to all.

We are not Christians alone. My mission is to share, inspire, and encourage.

Solving Puzzles: Last? or First?

14th Sunday after Pentecost
25th Sunday in Ordinary Time
Proper 20
for Sunday, September 18, 2011
lectionary focus: Matthew 20:1-16
prop: a jigsaw puzzle in the box unassembled

Today I brought a puzzle. My family likes jigsaw puzzles. Now when we get puzzles, do you think we go out and buy them already put together? No! The point is that we like to figure out which pieces goes where. We like to solve the puzzle. This game is fun because it makes us think, and work together as a team, and we have to look at the picture differently so that we can see how to match the pieces together in the best way to make sense of it. My family also likes word puzzles. We like to look at words that we put together in our language that really don’t seem like they should go together. Sometimes we see jumbo shrimp for sale. Jumbo means really big, and shrimp means really small. How can something really small be really big at the same time? Or something might happen and we say, “That’s pretty awful.” Pretty is a beautiful word. Awful is a ugly word. How can something be beautiful and ugly? Next week is my daughter’s birthday and on the day she was born, her father was holding her and he was crying. And I said, “Bill, you’re holding your baby daughter! You shouldn’t be crying; you should be happy!” And he said, “I’m crying because I am happy.”

Well, Jesus likes puzzles, too. In our Bible story today, Jesus is telling story puzzles to his friends. And He says this, “The last will be first, and the first will be last.” You’ve all stood in line before: how can the last person be first and the first person be last? People have been trying to figure this one out since Jesus said it 2000 years ago. I wonder what it means to you today.

I think Jesus used story puzzles to teach because Jesus wants us to think. He wants us to work together as a team. He wants us to look at the problems in our lives in a different way so we can find the best way to solve them, the best way to make sense of them. Our lives are full of odd mysteries. And when we study the puzzles in the Bible, it makes understanding the puzzles in our lives easier. And when we think, and work together as a team, and look at things differently…solving problems can be fun.

Will you pray with me? (This is an echo prayer: you say a line and the children repeat it back.)

Dear Lord,
Thank You
for all the puzzles in life.
Help me
to enjoy solving them.


We are not Christians alone. My mission is to share, inspire, and encourage.

I Wonder Where You Are In This Story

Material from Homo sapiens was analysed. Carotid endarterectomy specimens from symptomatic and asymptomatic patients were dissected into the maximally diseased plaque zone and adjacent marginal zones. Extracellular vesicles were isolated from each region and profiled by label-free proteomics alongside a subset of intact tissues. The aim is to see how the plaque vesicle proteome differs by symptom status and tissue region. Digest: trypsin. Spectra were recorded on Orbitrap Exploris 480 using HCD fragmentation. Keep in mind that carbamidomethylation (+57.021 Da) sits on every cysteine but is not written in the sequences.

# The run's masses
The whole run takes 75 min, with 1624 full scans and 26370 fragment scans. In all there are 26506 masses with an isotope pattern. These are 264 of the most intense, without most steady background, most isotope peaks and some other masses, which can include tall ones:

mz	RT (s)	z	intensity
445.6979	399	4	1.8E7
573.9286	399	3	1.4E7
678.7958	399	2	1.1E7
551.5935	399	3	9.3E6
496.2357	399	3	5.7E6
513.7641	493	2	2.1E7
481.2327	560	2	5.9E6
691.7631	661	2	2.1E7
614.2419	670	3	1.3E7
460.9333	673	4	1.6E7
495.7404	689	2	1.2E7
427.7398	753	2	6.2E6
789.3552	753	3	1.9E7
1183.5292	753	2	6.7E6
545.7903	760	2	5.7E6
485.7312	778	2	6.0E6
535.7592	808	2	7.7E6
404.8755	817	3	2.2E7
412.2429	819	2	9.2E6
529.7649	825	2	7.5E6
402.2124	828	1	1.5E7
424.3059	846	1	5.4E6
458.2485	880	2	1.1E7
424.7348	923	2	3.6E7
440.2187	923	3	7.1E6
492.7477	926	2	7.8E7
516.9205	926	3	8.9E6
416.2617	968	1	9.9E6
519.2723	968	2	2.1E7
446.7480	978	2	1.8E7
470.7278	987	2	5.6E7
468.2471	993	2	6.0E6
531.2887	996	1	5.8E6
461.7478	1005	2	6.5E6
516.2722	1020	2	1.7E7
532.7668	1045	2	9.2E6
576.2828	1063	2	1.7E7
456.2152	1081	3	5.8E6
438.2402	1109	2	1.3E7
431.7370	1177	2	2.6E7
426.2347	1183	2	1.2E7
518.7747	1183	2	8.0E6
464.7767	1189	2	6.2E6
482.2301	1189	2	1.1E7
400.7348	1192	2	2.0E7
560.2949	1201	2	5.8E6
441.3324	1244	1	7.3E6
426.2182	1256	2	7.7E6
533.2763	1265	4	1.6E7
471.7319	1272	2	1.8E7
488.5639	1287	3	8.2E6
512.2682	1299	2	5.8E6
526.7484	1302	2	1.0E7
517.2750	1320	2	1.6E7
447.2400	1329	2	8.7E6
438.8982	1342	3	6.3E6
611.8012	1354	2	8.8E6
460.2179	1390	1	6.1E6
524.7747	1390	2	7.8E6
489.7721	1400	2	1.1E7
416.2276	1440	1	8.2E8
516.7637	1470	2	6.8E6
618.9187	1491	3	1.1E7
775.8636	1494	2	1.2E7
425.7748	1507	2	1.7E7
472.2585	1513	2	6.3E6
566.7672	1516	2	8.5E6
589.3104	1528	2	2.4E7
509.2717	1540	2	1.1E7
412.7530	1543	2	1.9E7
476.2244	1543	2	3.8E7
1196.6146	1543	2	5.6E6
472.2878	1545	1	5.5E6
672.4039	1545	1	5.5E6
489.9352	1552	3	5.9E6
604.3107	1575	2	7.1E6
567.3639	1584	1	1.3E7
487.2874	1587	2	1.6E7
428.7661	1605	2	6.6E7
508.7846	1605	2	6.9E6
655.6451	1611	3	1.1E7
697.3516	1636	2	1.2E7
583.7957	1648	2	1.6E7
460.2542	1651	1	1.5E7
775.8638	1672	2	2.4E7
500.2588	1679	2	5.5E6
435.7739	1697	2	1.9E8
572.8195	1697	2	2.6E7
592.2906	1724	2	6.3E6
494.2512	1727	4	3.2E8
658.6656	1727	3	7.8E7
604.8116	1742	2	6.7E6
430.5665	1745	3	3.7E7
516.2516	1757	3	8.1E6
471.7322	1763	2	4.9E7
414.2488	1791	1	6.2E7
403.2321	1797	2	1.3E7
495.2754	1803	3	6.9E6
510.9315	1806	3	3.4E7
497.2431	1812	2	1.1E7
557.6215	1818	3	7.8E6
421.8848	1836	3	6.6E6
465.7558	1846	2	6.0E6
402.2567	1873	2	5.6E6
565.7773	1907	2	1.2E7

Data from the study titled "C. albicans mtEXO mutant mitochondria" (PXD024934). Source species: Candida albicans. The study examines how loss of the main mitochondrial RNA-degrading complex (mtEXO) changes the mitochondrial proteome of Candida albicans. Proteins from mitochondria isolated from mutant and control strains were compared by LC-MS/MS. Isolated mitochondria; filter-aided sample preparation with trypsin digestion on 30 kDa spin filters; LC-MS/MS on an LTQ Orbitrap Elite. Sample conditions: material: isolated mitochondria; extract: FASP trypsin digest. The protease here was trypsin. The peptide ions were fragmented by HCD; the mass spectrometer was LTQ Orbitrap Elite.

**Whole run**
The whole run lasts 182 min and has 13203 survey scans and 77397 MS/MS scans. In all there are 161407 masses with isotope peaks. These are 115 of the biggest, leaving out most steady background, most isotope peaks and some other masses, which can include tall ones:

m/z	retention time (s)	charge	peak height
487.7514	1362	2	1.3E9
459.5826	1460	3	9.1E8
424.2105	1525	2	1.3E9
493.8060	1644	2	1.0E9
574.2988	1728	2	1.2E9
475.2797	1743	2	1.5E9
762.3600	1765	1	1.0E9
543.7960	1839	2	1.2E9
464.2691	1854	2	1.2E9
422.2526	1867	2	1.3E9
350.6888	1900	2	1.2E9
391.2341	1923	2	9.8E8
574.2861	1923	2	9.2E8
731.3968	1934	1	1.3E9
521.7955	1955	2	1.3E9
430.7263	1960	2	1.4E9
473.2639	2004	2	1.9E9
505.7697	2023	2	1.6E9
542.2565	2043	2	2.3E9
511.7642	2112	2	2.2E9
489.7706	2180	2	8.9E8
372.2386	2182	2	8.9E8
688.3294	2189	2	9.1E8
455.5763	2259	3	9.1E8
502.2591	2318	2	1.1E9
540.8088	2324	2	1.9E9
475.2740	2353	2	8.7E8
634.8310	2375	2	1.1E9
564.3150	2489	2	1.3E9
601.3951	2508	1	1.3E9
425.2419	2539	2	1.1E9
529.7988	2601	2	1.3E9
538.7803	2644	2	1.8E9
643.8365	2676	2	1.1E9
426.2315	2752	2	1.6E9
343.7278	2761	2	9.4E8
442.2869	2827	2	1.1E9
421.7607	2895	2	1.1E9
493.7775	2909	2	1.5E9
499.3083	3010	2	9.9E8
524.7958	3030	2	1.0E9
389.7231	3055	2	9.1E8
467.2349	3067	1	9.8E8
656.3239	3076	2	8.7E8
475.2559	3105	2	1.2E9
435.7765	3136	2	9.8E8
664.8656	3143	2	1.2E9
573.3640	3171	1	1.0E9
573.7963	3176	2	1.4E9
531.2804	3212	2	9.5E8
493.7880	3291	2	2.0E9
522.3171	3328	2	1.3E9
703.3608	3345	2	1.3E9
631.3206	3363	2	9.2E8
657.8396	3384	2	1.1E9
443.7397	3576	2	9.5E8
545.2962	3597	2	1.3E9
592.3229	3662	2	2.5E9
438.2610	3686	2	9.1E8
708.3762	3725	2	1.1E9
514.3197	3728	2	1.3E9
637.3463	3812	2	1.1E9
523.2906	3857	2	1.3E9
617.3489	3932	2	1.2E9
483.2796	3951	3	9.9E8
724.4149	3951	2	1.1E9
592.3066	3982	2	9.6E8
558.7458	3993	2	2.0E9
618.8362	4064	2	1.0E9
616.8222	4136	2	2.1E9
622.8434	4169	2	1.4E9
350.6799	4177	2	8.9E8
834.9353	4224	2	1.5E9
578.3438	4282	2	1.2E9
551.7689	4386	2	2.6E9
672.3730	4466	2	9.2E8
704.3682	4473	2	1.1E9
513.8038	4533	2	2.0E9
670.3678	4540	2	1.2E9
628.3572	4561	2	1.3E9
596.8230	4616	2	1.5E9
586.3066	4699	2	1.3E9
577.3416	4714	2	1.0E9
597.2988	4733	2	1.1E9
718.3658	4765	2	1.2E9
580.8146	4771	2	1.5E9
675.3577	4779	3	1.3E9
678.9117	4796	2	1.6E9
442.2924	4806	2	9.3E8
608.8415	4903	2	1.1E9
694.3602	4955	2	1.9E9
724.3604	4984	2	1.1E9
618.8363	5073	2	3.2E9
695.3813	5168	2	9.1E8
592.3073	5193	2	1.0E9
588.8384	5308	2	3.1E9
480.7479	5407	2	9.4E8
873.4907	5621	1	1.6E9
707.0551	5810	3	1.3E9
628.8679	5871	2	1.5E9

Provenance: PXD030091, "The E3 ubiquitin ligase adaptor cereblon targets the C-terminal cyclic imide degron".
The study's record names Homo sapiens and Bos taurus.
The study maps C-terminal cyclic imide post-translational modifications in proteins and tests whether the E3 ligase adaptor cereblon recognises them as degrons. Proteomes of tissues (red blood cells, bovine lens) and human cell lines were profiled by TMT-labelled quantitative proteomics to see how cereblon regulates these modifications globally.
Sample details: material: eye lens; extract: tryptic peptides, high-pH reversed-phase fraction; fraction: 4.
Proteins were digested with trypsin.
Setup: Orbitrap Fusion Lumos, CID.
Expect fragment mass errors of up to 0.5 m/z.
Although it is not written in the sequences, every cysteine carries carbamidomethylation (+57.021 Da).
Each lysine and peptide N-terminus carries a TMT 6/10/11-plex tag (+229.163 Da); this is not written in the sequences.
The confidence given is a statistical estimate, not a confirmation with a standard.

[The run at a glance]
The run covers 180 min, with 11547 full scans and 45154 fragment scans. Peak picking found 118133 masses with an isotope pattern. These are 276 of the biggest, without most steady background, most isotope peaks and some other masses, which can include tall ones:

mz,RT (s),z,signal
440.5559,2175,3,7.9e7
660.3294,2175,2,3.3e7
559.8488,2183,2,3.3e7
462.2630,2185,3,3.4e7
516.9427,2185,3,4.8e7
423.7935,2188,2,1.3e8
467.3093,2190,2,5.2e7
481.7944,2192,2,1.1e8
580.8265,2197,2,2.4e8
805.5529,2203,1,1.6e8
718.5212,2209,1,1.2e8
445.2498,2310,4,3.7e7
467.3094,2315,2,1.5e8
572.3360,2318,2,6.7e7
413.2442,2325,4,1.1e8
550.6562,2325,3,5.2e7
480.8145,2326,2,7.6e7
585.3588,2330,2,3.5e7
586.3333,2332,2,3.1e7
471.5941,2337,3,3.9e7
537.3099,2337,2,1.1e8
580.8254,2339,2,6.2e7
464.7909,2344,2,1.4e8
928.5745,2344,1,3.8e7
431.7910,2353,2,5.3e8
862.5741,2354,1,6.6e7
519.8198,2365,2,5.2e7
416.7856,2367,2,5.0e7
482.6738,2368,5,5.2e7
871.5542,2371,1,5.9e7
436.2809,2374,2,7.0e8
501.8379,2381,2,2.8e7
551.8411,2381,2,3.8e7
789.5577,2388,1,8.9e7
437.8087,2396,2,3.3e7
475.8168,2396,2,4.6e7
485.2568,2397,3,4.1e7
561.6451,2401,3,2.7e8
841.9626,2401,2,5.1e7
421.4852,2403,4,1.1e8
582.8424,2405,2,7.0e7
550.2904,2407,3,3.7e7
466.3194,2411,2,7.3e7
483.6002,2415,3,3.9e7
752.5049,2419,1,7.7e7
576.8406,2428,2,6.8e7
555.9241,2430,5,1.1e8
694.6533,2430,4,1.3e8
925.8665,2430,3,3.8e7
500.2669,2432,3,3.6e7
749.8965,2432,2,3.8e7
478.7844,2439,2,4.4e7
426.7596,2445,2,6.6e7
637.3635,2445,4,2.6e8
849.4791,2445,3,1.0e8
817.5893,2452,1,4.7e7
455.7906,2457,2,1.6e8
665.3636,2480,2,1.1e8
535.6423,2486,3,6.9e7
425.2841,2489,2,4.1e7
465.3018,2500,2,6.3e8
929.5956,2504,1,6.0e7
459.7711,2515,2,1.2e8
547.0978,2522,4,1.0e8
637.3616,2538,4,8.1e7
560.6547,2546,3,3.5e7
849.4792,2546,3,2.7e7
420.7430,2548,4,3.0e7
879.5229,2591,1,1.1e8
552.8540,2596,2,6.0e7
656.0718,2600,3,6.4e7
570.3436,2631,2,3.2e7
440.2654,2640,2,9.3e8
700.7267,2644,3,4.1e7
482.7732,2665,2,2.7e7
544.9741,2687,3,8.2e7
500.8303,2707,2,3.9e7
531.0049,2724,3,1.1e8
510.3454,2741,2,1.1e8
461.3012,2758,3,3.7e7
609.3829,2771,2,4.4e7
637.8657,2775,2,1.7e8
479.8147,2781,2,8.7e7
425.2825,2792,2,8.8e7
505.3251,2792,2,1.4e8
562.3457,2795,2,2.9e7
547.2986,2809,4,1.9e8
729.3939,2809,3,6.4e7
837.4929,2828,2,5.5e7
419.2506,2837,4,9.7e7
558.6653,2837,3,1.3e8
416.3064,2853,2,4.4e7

13th Sunday after Pentecost
24th Sunday in Ordinary Time
Proper 19
for Sunday, September 11, 2011
lectionary focus: Romans 14:1-12; Matthew 18:21-35

Note: The Presbyterian Church USA offers an entire resource packet (linked here) to create a Service of Remembrance for the Tenth Anniversary of September 11. Their material includes a children’s sermon that I think is too frank. Here is mine. If you wish to avoid any reference to 9/11, you can omit paragraph 2 and the sermon still flows.

I love stories! I love to read myself into the world of Winnie-the-Pooh, or mysteries, or kings and queens, or the Bible. But not all stories are in books. Each of us has a story. When we tell about the things that we have experienced, we are telling the story of our life. And when groups of people come together, they have a story, too. You and the people here today are continuing the story of our church started by a group of people almost 100 years ago. And we and our neighbors around us are part of the story of our country started 236 years ago. Our lives are one story after another–some happy, some sad. When we tell of these events, others become part of our story with us. When we hear what happens to other people, we become part of their story with them.

Today is September 11, and in the story of our country, this is the day something sad happened and our country went to war. You might notice people remembering this day as they fly the American flag or they talk quietly, telling their memories of that day. It is hard, but good, to remember all the parts of our story.

We share Bible stories even though they happened a long time ago and none of us were there, so that those stories become part of our story now. In the book of Romans today, we are reminded that there are many different kinds of people in the world–it takes all kinds of characters to make stories–and each character is important. Some people bring happiness to our story; they are easy to like. But some people bring sadness. Jesus tells us that we must forgive them when they hurt us. We are not limited to forgiving them just once; Jesus says to forgive them again and again and again and again…just as many times as God forgives us for the mistakes we make. Forgiveness is how we move from a sad part of the story to next adventure in our lives.

I love stories. Mine and yours, the story of our church and of our country–by sharing all of these–the happy and the sad–and telling them again and again, we bring others into our story, and we join them in their story, and as a people, we weave them all together to be the one story of God’s beautiful world.